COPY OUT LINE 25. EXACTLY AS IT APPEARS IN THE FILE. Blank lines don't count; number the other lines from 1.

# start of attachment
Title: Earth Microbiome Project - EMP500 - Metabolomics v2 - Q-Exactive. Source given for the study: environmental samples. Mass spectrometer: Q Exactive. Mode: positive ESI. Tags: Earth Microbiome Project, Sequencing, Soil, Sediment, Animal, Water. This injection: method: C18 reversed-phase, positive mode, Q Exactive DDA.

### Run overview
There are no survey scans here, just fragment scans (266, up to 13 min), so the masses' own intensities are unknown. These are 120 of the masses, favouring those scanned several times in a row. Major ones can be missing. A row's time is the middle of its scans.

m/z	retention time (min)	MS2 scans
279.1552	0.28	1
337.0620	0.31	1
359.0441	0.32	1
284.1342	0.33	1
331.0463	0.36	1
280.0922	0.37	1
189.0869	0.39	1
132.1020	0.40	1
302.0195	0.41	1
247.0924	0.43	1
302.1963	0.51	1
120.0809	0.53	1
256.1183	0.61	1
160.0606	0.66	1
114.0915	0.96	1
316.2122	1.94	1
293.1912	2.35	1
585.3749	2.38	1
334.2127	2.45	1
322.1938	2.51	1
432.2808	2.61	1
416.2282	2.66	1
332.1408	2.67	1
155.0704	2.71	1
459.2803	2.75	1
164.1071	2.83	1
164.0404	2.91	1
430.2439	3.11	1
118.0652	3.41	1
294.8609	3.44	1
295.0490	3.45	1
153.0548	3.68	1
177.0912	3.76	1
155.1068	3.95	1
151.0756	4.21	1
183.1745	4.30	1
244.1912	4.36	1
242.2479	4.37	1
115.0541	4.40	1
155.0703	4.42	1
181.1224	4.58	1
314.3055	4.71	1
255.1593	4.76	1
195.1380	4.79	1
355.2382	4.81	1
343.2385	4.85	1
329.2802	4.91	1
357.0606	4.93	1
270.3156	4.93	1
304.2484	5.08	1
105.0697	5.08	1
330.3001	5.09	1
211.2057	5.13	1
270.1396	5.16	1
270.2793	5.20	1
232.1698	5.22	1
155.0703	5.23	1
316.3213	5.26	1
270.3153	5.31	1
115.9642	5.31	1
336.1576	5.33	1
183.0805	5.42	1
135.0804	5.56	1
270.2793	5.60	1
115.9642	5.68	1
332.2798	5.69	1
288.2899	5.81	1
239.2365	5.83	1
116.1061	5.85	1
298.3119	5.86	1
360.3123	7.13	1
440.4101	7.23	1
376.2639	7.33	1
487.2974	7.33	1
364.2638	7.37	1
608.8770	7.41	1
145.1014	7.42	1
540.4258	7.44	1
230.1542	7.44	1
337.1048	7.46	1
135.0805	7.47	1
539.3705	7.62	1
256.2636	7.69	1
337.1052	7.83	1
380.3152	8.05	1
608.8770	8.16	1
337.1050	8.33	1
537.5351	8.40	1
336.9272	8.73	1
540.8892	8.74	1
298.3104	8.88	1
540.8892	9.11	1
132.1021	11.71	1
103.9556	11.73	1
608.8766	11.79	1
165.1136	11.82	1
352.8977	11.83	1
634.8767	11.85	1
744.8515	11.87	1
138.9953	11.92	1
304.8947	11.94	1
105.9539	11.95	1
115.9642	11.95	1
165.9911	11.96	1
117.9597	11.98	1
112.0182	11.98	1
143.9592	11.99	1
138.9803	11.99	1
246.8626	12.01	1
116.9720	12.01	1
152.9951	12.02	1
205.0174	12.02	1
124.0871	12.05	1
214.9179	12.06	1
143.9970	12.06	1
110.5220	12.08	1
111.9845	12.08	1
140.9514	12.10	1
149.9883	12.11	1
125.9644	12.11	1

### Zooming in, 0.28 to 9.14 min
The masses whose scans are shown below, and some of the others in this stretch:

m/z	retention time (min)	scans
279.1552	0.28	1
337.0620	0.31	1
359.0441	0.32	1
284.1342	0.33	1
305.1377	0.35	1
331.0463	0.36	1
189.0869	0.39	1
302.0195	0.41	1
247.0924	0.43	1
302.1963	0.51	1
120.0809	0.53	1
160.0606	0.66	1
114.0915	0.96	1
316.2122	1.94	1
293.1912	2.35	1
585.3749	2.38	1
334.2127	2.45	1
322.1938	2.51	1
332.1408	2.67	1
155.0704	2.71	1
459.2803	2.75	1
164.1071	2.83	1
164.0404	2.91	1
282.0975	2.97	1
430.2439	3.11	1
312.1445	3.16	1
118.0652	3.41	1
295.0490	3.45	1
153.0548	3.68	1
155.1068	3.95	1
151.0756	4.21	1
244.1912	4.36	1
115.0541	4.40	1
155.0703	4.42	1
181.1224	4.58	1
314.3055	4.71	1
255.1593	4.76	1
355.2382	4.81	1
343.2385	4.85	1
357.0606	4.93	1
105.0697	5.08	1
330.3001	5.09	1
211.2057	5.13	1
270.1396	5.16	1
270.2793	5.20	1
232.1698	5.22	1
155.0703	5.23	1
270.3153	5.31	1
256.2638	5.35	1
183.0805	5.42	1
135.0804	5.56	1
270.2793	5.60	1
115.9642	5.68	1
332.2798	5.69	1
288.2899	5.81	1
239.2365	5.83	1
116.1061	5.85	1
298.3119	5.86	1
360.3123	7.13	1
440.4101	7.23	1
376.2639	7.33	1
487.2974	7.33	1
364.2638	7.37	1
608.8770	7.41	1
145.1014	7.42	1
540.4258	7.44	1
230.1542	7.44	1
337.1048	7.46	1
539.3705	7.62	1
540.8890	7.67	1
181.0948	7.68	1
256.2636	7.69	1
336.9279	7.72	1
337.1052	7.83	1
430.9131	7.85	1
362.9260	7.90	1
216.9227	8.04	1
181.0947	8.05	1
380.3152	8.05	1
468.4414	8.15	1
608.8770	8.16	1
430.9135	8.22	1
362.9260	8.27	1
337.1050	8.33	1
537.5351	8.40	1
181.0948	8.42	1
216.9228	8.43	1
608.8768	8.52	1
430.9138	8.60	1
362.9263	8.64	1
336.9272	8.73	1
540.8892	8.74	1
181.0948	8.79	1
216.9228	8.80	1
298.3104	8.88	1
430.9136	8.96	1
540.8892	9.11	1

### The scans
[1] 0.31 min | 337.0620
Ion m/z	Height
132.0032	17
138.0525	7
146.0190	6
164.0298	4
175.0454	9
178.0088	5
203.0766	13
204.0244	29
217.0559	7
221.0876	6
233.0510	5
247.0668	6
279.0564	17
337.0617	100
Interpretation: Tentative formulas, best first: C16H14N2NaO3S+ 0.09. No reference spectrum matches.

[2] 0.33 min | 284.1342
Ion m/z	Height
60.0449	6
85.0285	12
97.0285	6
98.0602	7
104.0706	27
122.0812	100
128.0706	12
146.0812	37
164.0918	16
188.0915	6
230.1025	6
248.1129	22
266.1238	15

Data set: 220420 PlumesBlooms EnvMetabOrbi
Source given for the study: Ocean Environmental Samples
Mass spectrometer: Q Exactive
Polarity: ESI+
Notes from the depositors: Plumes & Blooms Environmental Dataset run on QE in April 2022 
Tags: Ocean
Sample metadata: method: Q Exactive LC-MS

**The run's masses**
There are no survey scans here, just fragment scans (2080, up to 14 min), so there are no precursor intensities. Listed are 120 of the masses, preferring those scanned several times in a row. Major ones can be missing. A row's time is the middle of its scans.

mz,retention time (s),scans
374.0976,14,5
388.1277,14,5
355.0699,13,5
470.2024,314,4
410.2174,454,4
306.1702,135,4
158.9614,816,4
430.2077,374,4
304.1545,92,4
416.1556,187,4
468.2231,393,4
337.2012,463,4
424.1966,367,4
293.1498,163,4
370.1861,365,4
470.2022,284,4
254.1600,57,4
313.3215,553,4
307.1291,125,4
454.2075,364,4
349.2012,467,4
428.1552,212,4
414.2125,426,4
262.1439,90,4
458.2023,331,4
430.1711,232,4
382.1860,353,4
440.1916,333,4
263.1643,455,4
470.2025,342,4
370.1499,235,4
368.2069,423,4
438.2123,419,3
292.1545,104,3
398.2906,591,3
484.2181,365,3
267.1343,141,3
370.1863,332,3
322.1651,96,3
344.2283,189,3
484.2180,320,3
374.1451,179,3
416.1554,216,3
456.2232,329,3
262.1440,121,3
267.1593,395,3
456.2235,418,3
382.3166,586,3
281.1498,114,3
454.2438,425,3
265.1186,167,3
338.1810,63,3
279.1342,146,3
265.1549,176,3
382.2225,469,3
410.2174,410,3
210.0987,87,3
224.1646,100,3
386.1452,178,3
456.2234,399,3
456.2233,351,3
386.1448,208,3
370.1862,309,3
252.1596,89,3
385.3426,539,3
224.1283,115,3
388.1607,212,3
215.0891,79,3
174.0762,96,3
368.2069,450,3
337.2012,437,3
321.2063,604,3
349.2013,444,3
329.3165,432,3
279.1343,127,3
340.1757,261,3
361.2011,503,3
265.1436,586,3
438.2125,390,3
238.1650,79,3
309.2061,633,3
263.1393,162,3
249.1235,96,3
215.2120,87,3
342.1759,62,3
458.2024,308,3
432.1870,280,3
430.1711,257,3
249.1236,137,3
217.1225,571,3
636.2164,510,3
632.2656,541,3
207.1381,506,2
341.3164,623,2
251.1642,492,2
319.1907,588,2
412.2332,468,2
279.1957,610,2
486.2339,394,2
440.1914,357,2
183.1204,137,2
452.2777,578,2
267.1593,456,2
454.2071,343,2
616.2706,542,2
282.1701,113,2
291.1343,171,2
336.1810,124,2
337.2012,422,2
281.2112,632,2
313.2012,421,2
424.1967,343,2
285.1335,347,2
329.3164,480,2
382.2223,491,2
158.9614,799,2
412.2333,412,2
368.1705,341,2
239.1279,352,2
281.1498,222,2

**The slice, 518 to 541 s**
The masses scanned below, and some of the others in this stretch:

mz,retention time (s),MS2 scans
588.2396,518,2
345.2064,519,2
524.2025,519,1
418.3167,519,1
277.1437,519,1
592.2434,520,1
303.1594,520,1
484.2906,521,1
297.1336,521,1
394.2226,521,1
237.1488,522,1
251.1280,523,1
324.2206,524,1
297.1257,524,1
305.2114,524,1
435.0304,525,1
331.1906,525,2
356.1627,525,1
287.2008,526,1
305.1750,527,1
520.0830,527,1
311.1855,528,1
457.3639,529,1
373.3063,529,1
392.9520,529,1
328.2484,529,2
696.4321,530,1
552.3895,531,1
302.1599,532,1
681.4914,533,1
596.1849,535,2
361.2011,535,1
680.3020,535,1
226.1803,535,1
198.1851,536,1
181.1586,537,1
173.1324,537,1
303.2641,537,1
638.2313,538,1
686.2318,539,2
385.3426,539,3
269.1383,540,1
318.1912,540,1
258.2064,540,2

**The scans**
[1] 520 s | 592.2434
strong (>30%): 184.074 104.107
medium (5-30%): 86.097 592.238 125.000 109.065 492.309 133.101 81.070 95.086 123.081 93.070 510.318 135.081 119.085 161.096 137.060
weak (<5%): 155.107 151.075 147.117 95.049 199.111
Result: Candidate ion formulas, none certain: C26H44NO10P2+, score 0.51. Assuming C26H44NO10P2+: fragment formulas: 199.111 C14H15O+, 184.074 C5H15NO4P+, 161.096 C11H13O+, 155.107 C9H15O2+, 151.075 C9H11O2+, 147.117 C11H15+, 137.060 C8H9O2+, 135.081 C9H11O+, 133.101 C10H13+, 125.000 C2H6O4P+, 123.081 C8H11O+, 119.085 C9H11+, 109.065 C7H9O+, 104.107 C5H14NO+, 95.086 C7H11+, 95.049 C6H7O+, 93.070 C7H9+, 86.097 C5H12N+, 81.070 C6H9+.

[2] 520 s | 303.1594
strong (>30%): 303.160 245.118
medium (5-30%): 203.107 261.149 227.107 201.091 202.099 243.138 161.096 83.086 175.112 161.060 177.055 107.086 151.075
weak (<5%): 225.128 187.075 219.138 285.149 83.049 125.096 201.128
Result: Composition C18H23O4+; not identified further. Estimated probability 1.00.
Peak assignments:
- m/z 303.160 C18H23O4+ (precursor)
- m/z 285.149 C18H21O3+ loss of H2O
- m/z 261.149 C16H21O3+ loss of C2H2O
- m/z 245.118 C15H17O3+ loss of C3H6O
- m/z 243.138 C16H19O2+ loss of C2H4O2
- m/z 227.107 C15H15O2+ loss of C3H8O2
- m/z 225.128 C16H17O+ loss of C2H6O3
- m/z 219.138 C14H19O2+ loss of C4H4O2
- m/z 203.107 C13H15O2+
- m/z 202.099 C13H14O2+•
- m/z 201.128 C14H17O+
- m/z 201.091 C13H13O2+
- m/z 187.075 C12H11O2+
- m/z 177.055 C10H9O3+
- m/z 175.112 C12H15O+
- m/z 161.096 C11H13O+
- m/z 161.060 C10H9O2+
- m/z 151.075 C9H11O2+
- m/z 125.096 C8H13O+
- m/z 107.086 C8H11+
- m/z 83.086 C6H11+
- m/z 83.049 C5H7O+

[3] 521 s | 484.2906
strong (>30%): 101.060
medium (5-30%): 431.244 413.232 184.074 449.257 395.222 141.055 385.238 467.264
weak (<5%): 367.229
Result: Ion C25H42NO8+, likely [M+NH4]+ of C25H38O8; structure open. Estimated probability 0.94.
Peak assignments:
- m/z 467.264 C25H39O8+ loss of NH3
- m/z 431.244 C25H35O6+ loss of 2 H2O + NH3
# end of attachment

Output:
432.2808	2.61	1